By Carter Hall:
Theater season is upon Amarillo College with a new play entitled, “Silent Sky,” which means students and production crew members are learning new cues, striking the stage and memorizing lines.
Theater students said they are looking forward to putting on their second play of the academic school year and they are busy researching and perfecting their roles.
They are learning about motivation and techniques for acting characters of different ages and said they can’t wait to share what they have learned the college as well as the community.
Kelbi Havens, a theater major, said she was young when she first realized she had a calling in life to entertain others in a way that few people can commit to doing. “I started theatre when I was 10 and was in fourth grade and my mom was like, ‘Your personality is too great. Go for it,’” Havins said.
AC students looking for a way to relax and get out of the house for a little rest and relaxation can head to AC’s Experimental Theatre for “Silent Sky,” which will open Nov. 30. “Silent Sky” is similar thematically to “Hidden Figures.” This production is set during the turn of the century and focuses on women working at the Harvard Observatory. The women are doing all the hard work while others get the credit.
“I needed an acting challenge because this is our Kennedy Center American College Theatre Festival entry,” Ray Newberg,theater program coordinator, said.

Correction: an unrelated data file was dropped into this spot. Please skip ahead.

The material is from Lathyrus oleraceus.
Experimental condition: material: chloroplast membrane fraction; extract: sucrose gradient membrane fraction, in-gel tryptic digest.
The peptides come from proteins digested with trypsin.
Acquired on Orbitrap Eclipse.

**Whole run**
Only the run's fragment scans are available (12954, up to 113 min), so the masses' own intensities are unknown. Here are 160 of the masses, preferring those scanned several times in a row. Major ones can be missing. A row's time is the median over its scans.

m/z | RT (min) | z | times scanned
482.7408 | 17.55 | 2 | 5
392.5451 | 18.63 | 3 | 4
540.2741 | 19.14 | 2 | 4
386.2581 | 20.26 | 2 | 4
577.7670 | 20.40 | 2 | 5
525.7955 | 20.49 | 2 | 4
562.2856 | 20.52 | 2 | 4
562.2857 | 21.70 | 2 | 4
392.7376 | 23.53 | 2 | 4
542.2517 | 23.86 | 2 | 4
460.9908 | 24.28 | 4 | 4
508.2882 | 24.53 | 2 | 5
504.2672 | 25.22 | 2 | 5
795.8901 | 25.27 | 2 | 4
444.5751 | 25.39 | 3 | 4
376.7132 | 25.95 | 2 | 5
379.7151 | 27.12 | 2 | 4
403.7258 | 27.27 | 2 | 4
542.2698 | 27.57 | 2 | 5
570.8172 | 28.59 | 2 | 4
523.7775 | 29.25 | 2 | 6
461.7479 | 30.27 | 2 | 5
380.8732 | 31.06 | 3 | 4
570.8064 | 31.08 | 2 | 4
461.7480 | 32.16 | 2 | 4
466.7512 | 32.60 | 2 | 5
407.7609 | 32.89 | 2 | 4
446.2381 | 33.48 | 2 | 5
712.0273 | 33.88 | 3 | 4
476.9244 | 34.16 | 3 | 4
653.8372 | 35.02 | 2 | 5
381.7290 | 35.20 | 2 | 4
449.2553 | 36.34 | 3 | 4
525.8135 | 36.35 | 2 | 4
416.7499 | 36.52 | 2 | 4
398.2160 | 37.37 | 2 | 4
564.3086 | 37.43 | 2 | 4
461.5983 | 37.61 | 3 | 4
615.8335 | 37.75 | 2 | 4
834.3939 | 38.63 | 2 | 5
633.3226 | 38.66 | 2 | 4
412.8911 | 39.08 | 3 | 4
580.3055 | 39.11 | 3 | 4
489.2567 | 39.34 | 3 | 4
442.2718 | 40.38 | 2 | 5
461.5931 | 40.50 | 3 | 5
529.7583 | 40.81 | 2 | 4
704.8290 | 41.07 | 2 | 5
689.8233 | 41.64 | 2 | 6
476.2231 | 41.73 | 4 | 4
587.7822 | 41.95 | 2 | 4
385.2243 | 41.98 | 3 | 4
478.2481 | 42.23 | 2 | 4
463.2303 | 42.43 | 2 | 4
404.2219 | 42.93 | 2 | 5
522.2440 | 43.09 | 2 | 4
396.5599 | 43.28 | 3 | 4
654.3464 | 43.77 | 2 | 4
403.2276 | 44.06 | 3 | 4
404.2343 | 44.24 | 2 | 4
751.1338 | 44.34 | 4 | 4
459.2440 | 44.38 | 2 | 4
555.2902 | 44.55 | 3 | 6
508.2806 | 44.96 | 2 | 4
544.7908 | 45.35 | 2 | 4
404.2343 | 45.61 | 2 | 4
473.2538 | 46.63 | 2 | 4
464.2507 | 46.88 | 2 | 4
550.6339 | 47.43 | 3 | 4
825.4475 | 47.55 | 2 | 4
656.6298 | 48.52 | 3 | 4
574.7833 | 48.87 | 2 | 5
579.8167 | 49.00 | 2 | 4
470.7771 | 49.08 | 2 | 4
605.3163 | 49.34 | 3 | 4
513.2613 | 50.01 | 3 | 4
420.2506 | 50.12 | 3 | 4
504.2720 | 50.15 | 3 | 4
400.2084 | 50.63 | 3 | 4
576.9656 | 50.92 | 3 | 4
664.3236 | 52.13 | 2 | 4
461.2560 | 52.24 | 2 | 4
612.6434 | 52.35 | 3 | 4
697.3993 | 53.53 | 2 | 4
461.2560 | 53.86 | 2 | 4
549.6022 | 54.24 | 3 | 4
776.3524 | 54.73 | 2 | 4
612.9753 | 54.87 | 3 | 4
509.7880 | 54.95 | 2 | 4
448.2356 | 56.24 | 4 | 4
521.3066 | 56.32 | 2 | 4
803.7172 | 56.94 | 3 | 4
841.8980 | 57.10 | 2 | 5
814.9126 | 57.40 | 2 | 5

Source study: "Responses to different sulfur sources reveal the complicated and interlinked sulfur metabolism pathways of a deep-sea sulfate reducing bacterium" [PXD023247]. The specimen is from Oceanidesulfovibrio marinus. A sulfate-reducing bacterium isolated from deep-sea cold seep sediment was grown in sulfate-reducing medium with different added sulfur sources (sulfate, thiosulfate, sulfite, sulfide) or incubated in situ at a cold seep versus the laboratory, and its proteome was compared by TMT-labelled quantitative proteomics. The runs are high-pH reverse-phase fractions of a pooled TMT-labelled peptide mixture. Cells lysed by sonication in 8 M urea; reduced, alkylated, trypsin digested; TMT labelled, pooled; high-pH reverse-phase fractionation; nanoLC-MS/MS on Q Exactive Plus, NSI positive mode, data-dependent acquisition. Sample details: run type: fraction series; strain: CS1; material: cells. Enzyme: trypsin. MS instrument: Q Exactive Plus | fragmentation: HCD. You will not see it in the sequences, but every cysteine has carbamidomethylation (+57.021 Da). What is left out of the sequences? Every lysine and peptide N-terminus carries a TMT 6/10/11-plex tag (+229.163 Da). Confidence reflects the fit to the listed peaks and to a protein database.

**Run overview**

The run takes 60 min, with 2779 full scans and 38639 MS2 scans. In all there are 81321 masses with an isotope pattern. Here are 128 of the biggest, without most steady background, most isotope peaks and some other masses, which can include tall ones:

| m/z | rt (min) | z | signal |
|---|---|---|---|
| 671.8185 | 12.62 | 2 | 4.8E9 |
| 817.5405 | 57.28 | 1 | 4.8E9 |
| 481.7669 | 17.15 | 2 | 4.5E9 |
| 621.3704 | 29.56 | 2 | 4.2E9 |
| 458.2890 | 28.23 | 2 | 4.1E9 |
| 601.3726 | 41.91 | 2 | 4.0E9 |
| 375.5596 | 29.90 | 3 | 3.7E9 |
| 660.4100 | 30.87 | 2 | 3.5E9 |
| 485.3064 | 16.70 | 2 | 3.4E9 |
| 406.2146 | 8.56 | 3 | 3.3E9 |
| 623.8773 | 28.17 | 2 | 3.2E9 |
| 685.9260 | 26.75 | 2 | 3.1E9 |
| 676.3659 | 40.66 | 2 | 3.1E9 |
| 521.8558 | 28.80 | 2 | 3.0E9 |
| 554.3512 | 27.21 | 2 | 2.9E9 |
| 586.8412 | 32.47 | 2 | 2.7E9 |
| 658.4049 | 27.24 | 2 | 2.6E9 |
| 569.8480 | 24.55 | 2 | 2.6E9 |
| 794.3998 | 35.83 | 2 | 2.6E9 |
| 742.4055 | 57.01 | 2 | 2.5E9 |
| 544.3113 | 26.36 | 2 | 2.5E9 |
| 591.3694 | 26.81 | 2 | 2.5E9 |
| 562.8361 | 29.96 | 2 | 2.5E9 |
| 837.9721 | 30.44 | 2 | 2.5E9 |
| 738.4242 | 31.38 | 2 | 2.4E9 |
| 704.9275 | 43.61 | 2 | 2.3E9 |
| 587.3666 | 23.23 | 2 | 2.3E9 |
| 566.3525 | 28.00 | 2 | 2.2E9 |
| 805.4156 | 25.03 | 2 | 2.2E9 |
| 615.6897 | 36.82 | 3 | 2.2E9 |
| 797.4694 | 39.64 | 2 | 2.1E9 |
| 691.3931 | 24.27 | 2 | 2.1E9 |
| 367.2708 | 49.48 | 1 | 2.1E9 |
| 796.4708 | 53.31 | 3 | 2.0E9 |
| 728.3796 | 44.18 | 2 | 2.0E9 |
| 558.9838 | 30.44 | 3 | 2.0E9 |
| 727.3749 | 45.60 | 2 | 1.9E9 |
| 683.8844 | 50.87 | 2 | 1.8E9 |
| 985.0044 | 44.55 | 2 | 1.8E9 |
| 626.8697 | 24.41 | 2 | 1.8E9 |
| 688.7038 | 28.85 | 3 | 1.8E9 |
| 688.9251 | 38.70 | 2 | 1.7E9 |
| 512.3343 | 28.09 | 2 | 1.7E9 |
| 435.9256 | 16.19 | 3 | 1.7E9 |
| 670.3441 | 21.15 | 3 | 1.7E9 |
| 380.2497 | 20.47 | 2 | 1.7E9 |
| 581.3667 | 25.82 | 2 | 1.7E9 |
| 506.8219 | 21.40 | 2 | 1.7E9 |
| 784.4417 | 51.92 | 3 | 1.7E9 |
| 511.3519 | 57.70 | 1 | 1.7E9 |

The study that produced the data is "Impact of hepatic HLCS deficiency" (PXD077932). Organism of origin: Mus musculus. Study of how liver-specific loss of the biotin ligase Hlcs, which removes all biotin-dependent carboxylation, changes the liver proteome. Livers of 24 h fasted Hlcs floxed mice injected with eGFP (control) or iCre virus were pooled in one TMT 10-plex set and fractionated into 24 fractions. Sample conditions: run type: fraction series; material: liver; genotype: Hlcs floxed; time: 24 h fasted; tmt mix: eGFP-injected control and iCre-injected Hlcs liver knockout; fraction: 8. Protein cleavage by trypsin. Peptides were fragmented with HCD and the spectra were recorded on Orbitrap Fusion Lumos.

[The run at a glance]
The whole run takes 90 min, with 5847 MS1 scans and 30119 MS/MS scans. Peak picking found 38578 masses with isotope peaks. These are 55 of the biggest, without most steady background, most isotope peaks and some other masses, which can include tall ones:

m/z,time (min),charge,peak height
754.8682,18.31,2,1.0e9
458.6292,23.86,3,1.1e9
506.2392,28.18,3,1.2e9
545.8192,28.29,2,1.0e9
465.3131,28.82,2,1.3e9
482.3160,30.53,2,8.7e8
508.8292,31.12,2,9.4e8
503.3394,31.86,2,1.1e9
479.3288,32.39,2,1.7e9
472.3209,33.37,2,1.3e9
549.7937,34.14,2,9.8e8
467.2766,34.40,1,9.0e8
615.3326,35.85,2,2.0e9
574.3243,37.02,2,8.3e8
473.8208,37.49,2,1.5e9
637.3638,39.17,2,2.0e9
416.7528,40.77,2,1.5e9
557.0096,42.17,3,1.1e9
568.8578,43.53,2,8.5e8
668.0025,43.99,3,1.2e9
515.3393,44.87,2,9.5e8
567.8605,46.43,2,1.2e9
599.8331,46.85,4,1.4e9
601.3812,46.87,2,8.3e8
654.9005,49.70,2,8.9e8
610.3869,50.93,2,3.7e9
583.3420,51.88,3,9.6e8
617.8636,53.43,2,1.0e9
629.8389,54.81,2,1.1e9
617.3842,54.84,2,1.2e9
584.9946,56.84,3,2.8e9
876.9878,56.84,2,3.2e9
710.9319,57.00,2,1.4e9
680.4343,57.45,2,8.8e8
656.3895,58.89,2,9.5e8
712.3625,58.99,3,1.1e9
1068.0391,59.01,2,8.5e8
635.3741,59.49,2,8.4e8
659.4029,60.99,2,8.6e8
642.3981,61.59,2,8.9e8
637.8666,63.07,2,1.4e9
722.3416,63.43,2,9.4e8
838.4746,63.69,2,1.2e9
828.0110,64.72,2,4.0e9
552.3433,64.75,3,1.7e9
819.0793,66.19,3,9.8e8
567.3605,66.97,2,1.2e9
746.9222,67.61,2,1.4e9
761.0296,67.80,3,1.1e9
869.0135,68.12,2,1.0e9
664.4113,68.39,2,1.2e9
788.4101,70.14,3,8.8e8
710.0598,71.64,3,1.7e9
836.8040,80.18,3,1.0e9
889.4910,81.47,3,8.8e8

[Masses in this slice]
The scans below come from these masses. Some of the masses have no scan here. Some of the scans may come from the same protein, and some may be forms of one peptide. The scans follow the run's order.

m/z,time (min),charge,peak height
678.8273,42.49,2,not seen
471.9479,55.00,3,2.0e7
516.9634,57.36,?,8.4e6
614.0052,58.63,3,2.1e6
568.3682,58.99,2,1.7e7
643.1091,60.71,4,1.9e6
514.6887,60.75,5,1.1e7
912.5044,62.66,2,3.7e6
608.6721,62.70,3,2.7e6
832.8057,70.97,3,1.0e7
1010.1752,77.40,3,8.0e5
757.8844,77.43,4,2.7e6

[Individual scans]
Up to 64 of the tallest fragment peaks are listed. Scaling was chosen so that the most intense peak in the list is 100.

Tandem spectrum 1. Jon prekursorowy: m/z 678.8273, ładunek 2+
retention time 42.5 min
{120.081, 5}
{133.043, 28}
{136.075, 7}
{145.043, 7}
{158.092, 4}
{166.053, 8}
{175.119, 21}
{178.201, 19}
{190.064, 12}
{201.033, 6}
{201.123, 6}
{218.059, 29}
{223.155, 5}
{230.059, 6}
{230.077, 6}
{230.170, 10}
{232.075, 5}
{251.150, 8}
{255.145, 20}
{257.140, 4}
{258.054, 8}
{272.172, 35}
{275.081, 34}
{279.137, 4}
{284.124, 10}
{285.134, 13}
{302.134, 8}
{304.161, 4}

The Kennedy Center American College Theatre Festival is a national theater program intended to provide recognition of students in collegiate theater. “‘Silent Sky’ is our participating entry. We will actually have a couple of regional respondents come in and respond to it,” Newberg said.
Just like other AC students study and prepare for a test, the actors prepare for their roles. They must be close to perfect with dialogue, movement and even accents when they are in character. Preparing is vital for any play and musical. It is not just the people onstage that need to know cues, lines and movements, the production crew must also meet the needs of the cast while they are onstage.
It takes a full team to put on a play. From light cues, music cues and hair and makeup, the people behind the scenes are just as important.
“For rehearsal we usually try to work anywhere from five to six weeks, four nights a week and a couple of hours each night as a minimum,” Monty Downs, instructor and technical director, said. Students must be willing to practice for countless hours to perfect that one scene, that one cue or even that one facial expression.
Now the department is spreading the word about the upcoming production. “Publicizing an event has changed from your typical hanging of posters. Social media has been the primary platform for publicity,” Newburg said.
Newburg and Downs are also spreading the word that students do not have to be theater majors to audition for the AC productions. “All of the shows are open call auditions, which means anybody can auditions,” Downs said.